It’s kind of hard to believe now, but when Netflix first announced that it was going to start producing original programming, the consensus was that it was a mistake.
Television critics, in fact, were virtually united in their dismissal of the streaming services plans.
We already had HBO and dozens of other cable channels doing “prestige television,” the logic went; where would Netflix find its place? Did we even really need another place for prestige television?
Dozens of Emmys later, Netflix’s gamble seems to have paid off. But they haven’t pulled the rabbit out of the hat every time, as this list clearly shows.
Here are Netflix’s original series’ ranked from worst to best.
#23 Fuller House
This remake/update of the late 80s and early 90s Friday night TGIF staple Full House probably didn’t need to happen, although it was sort of interesting to see how much everyone had changed over the years.
Or, in the case of John Stamos, didn’t change. Critical consensus has this as the weakest Netflix original by a wide margin. Yet, it is also the most watched show on the service with more than 14 million viewers in its first 30 days of release.
Not so long ago, a show about political corruption and gamesmanship starring Gerard Depardieu would have been, if not must-see TV, at least worthy of serious consideration.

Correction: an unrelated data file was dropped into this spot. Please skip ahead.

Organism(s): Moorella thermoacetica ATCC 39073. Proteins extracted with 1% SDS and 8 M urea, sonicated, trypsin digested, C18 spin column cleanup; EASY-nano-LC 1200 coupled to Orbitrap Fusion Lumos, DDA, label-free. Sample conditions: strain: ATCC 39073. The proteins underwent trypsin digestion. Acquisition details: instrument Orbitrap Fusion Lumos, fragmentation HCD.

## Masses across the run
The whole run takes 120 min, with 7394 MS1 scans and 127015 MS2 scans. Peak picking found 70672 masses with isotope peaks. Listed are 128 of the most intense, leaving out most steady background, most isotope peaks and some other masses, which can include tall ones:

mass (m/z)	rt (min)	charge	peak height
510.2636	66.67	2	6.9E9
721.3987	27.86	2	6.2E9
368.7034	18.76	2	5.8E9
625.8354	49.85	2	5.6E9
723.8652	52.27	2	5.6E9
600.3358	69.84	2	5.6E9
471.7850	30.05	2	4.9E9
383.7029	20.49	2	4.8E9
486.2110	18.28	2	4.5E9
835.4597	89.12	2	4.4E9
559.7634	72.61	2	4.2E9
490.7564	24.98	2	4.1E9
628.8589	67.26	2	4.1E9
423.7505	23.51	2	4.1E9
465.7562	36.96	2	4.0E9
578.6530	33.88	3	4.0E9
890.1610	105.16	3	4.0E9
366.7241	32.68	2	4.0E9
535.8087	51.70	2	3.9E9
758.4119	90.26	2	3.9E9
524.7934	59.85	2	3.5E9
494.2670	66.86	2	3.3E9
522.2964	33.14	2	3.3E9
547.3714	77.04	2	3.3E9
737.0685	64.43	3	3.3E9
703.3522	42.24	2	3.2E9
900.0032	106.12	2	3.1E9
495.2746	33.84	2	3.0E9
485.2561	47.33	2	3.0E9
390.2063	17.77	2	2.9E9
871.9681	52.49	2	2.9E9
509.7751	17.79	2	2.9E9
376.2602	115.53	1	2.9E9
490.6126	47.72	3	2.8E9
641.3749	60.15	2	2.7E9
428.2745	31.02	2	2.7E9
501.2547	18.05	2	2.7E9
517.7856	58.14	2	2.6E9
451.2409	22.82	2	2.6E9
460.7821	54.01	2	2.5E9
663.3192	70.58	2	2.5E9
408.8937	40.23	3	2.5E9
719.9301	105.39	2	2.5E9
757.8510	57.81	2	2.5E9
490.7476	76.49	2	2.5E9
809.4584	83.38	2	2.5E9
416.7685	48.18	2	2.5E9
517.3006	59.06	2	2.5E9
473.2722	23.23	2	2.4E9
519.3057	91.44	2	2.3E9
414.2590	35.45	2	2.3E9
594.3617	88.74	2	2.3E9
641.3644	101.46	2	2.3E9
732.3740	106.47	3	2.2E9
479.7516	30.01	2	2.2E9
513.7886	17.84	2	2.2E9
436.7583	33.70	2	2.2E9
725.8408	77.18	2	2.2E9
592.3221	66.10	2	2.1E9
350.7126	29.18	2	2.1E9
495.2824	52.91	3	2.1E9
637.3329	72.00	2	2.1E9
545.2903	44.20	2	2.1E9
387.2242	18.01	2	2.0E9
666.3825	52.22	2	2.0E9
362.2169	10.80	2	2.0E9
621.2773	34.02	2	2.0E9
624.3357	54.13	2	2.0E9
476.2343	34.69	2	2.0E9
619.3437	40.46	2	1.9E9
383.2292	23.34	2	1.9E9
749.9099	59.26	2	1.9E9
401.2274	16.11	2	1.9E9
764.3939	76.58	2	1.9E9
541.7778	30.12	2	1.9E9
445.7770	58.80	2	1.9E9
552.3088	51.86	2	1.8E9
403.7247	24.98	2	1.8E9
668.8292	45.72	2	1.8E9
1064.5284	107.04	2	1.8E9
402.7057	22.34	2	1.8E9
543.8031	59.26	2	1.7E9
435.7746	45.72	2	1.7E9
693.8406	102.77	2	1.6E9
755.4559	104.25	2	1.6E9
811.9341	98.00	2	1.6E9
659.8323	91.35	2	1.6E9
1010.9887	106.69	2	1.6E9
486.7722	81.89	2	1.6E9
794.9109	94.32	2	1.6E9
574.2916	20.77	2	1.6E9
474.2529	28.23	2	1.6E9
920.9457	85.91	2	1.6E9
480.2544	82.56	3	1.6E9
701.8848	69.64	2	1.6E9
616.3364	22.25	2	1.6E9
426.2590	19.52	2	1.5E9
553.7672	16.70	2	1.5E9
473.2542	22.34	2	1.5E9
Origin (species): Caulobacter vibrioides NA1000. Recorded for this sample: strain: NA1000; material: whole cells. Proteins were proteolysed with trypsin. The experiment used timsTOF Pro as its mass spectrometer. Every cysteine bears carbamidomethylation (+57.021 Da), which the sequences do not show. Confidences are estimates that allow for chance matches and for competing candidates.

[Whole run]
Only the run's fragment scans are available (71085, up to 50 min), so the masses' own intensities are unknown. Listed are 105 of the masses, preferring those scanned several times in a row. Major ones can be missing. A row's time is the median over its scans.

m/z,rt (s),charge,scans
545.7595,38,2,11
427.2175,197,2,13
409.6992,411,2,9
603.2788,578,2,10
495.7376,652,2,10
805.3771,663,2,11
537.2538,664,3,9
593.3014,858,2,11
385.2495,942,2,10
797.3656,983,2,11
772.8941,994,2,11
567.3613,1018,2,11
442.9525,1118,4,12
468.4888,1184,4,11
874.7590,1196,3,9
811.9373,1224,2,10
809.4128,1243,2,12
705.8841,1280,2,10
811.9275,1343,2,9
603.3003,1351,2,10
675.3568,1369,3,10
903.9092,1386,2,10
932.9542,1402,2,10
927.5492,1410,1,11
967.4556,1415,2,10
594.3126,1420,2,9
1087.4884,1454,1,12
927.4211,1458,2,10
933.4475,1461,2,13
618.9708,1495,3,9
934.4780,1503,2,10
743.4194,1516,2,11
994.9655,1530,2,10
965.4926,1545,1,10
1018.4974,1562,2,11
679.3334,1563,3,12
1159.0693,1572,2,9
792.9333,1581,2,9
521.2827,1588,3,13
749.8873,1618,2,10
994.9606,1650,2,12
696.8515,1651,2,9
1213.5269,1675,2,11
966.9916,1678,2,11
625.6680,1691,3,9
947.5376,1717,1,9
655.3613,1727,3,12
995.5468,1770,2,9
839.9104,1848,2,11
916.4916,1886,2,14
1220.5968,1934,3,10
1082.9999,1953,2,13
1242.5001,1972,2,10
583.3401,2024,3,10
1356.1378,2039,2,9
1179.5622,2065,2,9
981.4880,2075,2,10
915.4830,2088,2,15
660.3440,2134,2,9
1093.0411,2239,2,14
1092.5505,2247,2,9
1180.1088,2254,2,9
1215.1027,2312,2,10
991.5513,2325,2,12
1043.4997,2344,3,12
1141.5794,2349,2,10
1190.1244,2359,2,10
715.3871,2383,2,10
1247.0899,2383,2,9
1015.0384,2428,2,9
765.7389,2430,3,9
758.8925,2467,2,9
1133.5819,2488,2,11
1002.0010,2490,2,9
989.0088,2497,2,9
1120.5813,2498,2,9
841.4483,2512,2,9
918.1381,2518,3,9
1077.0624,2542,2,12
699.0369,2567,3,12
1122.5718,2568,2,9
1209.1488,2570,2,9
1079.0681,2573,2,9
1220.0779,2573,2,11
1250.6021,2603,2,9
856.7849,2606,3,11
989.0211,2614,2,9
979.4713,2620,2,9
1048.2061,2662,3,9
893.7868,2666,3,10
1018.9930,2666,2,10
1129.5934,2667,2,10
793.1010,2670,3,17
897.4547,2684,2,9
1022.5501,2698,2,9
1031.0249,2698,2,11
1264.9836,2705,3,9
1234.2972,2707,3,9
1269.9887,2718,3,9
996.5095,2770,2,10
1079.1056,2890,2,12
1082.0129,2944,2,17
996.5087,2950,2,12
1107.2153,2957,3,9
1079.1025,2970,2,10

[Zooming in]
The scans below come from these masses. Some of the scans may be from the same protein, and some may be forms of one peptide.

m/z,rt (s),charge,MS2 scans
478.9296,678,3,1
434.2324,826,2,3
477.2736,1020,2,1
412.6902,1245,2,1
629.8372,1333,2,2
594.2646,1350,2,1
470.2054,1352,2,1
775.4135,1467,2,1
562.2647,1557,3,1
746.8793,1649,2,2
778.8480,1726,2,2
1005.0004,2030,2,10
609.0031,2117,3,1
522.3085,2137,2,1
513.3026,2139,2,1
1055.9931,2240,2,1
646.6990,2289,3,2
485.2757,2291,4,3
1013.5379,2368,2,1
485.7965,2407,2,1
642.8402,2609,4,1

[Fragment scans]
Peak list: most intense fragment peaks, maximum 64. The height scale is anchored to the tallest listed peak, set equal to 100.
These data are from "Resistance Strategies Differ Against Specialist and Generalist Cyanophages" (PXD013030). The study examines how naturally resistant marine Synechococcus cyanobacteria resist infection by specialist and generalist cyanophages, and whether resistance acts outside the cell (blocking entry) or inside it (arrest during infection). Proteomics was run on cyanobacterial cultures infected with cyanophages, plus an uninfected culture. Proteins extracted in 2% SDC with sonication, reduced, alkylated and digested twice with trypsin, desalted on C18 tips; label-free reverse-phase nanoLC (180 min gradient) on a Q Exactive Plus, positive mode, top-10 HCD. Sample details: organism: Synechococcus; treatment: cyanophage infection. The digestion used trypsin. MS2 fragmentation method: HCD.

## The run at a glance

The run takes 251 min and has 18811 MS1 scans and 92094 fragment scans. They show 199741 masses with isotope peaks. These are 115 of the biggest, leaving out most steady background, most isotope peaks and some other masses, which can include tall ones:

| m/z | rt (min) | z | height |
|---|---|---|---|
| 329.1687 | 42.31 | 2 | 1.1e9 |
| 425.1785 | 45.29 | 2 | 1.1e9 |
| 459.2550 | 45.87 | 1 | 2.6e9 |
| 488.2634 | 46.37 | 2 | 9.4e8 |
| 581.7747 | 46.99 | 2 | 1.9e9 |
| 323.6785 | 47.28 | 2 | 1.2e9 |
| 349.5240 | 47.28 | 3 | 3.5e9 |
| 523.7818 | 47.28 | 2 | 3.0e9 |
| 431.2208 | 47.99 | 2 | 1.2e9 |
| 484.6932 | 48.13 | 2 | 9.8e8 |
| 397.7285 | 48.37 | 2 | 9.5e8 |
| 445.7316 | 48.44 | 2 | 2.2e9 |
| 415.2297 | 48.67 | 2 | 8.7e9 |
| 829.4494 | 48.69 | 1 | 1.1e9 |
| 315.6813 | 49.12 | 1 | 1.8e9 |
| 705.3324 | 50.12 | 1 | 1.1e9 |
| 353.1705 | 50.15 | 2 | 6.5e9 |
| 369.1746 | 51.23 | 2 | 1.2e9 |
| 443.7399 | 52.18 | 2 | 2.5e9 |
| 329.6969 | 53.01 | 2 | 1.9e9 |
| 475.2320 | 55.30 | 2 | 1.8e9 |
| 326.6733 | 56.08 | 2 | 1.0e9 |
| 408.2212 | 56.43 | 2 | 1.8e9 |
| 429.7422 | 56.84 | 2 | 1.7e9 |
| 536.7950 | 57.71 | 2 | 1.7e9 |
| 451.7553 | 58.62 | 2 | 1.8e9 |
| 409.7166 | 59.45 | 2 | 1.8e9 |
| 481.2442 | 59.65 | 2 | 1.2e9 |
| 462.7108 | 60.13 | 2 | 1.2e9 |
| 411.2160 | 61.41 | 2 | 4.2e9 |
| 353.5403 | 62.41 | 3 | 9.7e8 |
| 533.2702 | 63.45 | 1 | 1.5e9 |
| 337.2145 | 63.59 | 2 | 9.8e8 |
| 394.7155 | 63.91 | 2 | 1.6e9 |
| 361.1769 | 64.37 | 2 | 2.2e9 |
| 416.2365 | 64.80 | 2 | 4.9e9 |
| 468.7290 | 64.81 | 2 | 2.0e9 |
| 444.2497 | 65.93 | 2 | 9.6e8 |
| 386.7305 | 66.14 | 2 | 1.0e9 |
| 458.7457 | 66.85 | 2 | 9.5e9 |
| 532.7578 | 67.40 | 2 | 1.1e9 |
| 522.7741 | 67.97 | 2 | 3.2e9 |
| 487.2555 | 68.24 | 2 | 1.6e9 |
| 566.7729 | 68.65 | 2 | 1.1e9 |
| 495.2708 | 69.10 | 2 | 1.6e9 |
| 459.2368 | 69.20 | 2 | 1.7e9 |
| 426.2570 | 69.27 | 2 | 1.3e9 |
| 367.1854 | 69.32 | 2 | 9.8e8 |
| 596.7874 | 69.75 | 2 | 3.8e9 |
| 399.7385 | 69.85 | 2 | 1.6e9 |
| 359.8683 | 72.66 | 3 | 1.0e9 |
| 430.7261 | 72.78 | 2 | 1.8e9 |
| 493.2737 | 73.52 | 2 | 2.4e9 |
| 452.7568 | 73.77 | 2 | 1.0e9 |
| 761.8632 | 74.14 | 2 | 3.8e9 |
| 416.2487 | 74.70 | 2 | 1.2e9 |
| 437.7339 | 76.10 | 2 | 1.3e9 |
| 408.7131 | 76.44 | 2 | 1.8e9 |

Marseille, however, never really managed to gain a foothold with the viewers. The reviewer from Le Monde called it an “industrial accident,” but nevertheless, it’s getting a second season on Netflix in 2017.
#21 Hemlock Grove
This Eli Roth-produced horror series got Netflix some of its first awards love from the Emmys in 2013, but critics were mixed, at best, on this dark show about monsters, economic inequality, medical experiments and murder.
The Grove pulled a 41 on Metacritic and broadcast its final episode in October 2015.
This series is the brainchild of Will Arnett and Mitch Hurwitz, who were involved in the universally acclaimed Arrested Development.
The lukewarm reception of Flaked was somewhat surprising considering the people involved. At least until audiences got a look at it. Cool and strangely inert – one reviewer called it “a bad episode of Friends stretched out into four hours” – Flaked’s first season was released in March 2016. There’s no word of a second.